DESPITE THE FACT THAT he is but a mere rookie, Paul Ranheim of the Salt Lake Golden Eagles is the leading goal scorer in the International Hockey League this season. Ranheim has 43 goals in 49 games. Nobody else is even close to such a pace. Every time a goalie turns around, there's the rookie. Again.
Ranheim's not-so-secret weapon ishis speed. He has taken the league in a sprint. He has had previous goal-scoring streaks of five and six, and is on a current streak of eight games. In one game he scored five goals. There are defensemen who, to this day, five months into the season, aren't sure what he looks like. They'd do something about him, if they could catch him.
The Los Angeles Kings have The Great One. The Salt Lake Golden Eagles have The Fast One.
This isn't to say Ranheim would have won the 100-meter dash at the Olympics; but he would have if they'd given everybody ice skates and a hockey stick and put a net at the other end.
Ranheim could be the world's fastest hockey player. At least that's the way Paul Baxter would bet. Baxter is the Eagles' coach who played 13 years of professional hockey, including eight in the NFL - as a defenseman, no less - and he says of Ranheim: "His skating ability is second to nobody in pro hockey."
Baxter's eyes light up on the subject of Ranheim's skating skill. Understandably so. For one thing, he doesn't have to defend him. For another thing, he's got him on his team.
"He's not only quick and fast," says Baxter, "but he's got great thrust. He's like a Herschel Walker on skates."
Growing up in Edina, Minnesota, not far from St. Paul, Ranheim always had a lot of ice around, and he adapted to his environment quickly. He might have become a speed skater or a figure skater, given his natural aptitude, but hockey was the biggest game in town. He was off and skating before he could talk. When the ice melted in the summer, he would move indoors for summer power-skating camps.
He was an All-American at the University of Wisconsin before the Calgary Flames picked him 38th overall in last summer's draft and sent him on the double to Salt Lake City. A lot of IHL teams have been rolling their eyes ever since.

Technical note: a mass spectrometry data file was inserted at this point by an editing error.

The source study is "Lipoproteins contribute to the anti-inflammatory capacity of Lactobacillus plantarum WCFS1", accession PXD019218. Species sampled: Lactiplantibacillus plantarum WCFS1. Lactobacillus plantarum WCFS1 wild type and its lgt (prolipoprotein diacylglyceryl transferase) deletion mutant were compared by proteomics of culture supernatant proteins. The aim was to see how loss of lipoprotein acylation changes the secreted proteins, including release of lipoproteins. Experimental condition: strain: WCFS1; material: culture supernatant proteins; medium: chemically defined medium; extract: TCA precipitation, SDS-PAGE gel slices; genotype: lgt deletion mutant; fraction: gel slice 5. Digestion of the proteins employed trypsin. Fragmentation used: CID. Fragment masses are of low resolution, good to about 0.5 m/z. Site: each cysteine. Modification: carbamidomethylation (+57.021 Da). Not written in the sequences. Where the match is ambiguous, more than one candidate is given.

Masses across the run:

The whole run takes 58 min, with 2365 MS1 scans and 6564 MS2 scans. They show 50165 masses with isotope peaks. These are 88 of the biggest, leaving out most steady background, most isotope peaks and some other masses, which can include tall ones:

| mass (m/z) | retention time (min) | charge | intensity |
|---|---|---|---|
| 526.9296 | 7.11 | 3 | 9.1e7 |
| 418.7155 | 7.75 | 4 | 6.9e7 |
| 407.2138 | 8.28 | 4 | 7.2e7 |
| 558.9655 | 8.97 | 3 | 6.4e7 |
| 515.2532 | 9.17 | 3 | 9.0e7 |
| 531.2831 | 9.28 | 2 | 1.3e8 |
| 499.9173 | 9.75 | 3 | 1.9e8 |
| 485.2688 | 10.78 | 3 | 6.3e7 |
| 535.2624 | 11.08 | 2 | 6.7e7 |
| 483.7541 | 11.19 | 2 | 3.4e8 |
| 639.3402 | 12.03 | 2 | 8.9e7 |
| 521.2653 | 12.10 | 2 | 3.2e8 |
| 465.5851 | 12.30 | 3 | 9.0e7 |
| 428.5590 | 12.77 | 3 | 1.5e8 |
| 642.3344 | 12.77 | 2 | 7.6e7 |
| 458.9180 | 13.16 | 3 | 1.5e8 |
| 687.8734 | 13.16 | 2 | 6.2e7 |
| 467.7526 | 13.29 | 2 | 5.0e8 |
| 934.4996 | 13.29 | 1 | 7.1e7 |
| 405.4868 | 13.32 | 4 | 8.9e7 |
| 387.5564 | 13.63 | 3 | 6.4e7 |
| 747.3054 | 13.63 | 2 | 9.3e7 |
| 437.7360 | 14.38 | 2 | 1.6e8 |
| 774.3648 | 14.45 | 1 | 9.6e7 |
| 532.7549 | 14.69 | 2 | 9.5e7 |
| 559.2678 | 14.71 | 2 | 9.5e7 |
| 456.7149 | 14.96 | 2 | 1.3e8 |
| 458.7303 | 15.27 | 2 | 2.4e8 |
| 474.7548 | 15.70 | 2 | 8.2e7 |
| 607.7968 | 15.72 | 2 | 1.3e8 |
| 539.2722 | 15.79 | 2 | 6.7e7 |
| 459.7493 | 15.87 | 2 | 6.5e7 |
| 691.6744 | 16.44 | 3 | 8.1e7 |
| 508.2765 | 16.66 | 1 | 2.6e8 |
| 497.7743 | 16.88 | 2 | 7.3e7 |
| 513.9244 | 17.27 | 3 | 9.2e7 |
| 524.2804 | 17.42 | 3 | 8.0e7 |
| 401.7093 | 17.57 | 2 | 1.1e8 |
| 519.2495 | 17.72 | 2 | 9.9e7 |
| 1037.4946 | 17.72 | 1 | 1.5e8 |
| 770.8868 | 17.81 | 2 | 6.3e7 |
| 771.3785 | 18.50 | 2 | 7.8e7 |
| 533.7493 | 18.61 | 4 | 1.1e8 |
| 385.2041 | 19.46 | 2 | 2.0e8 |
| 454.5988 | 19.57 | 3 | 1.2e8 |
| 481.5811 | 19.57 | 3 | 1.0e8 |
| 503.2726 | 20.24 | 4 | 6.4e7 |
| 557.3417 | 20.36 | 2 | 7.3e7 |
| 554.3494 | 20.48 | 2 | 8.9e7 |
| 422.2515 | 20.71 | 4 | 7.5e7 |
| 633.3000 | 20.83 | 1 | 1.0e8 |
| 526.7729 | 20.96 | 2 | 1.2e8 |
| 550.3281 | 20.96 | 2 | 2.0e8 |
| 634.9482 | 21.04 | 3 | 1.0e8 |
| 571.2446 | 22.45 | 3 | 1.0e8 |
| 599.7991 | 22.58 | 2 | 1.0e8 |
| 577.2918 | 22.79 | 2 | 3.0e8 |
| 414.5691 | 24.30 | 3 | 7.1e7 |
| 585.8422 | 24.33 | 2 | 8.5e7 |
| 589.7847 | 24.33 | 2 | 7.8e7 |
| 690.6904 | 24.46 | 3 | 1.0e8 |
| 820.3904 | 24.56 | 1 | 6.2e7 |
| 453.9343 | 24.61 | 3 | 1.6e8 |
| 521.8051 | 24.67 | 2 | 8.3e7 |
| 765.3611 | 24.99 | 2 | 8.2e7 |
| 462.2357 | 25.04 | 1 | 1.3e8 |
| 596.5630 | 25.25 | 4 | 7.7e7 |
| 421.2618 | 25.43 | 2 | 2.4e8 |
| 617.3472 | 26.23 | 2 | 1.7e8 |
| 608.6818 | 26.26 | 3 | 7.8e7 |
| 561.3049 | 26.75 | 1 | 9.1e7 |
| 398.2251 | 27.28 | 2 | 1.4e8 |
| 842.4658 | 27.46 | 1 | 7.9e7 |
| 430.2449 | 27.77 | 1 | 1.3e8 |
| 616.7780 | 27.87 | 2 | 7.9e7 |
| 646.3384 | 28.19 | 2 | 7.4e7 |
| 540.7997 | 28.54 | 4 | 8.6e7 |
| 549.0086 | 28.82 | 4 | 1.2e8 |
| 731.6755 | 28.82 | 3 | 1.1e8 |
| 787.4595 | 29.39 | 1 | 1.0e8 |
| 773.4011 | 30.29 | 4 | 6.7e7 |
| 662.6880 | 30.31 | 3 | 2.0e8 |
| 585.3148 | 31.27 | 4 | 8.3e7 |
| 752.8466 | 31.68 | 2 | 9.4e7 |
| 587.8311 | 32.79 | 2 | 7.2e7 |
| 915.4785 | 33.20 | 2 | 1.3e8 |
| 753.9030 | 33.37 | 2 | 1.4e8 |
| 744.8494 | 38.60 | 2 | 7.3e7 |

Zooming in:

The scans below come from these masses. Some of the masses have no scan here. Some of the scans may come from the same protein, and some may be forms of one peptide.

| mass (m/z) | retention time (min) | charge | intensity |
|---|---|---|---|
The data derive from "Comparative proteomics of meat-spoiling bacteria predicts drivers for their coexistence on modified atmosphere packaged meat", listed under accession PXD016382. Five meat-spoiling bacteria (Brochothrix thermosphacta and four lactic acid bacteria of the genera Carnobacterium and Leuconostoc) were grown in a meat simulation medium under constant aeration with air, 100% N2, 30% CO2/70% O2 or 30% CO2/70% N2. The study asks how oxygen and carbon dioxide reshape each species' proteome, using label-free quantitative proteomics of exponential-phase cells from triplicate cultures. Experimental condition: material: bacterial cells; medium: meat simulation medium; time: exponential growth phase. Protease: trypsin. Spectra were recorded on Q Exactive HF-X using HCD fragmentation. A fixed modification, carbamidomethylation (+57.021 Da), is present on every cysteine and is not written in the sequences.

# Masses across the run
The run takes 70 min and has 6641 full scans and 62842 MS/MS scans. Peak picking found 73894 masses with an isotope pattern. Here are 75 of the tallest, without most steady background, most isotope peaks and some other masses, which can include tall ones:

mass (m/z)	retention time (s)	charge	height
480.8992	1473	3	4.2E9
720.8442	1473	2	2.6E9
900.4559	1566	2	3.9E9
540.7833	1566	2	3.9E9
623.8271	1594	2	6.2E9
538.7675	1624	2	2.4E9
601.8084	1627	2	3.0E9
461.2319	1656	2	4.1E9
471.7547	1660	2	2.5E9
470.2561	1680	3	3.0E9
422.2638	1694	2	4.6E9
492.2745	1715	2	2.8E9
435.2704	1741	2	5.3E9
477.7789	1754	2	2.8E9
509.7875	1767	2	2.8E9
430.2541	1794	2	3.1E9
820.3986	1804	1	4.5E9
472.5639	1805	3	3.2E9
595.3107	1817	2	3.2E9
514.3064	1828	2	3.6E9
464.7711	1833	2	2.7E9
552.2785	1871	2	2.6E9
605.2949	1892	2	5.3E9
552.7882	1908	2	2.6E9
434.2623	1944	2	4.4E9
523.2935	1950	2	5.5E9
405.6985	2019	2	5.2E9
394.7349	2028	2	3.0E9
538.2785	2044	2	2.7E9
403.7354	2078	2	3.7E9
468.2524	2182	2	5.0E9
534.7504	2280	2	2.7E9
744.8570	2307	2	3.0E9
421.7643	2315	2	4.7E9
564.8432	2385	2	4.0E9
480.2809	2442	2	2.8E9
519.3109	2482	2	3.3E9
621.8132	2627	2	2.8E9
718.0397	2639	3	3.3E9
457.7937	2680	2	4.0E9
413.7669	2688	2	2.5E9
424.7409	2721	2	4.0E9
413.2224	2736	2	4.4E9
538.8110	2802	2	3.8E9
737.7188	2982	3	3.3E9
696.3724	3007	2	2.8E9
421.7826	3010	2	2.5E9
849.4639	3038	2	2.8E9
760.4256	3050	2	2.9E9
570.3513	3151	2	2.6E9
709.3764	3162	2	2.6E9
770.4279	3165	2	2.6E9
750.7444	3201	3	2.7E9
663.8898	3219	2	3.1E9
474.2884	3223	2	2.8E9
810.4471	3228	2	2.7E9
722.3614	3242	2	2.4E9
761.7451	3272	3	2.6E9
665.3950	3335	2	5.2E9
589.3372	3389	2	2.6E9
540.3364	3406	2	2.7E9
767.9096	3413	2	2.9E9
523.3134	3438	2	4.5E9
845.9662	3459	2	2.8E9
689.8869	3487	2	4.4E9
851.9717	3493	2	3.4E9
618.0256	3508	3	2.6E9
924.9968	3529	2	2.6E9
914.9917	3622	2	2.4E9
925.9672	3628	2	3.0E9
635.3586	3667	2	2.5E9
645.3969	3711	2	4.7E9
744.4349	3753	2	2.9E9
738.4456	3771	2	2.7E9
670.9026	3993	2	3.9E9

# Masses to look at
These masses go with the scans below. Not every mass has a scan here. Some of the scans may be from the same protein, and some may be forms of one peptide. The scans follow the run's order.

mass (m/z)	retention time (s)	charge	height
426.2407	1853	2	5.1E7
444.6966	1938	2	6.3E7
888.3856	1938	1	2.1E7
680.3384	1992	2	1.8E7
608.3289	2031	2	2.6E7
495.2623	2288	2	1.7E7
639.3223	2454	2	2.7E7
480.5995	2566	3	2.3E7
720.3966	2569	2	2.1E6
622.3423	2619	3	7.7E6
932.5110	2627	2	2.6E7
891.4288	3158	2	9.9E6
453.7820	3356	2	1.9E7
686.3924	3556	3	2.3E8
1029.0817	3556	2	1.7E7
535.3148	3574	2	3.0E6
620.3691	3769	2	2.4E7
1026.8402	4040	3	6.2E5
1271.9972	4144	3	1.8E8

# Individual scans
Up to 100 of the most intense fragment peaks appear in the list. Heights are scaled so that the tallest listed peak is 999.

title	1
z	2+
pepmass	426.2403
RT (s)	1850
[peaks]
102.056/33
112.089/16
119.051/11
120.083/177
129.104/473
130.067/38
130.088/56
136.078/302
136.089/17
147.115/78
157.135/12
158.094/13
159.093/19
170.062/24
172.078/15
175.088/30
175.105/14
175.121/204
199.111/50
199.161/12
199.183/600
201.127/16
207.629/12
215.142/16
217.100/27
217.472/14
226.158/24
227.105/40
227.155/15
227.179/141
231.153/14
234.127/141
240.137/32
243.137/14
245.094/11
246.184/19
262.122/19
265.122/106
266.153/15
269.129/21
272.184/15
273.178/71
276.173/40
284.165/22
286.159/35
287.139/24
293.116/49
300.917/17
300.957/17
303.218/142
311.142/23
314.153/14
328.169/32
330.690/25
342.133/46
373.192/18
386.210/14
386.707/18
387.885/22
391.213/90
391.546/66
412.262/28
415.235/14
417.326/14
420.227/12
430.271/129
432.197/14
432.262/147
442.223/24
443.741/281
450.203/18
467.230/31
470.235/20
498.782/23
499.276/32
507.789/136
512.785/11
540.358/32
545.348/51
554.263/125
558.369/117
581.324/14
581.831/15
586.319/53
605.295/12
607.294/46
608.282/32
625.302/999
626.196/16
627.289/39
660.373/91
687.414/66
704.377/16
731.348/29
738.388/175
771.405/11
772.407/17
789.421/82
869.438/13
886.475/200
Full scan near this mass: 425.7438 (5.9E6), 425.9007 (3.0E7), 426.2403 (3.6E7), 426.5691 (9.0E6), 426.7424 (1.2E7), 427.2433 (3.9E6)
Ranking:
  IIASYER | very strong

"So many teams come in here and shake their head that he's at this level," says Baxter, stifling a smile. "They say he'd be their first team left-winger in the NHL, if he was with their organization."
It is Baxter's opinion that a year of every-night, full-scale pro hockey action has turned Ranheim into more of a goal-scoring phenom than he ever was. "I think he's getting to the point now where his hands are catching up with his skates," says the coach. "I think when he was younger he went so fast it was hard to get it synchronized. Now, he's developing a good shot to go with his skating."
Ranheim gives a lot of credit to his linemates, Rich Chernomaz and Randy Bucyk.
When he's open, they feed him. And he's open a lot. It's no surprise that Chernomaz and Bucyk lead the team in assists and are No. 1 and No. 4 in total points (goals plus assists), respectively. The Chernomaz-Ranheim-Bucyk line is as tough to stop as it is to spell, or find.
"Paul's one of the fastest I've ever played with," says Bucyk. "And he'll listen to anything you have to say. He's anxious to learn the game."
Bucyk and Chernomaz are both veterans, but they haven't picked on Ranheim, or ignored him, just because he's a rookie. Neither has anyone else on the team. Even if they tried, Baxter wouldn't allow it. There are no hazing rituals on the Golden Eagles. Rookies don't have to shave their heads, or carry the luggage of the veterans, or go out for ice cream. "That kind of stuff is dehumanizing," says Baxter. "Everybody's the same here."
"Really, I couldn't be treated better," says Ranheim. "There are a few things rookies have to do. Like load the heavy stuff on the bus on road trips, and we had to pay for the rookie party. But that's OK."
He can live with that, as long as they keep slipping him the puck when he's on the break. Ranheim is living in the fast lane with the Golden Eagles, and vice versa. They're winning games, and he's scoring goals. With 27 games yet to play, Scott MacLeod's franchise record of 59 goals in a season, set in 1985, is easily within reach, and even the IHL record of 75 in a season, set in 1983 by Dan Lecours of Milwaukee, is a possibility. True, that would require a slightly better than a goal-a-game pace the rest of the season. But by now, everyone in the IHL - and goalies in particular - is aware of this: The Eagles' Ranheim will make a run at it.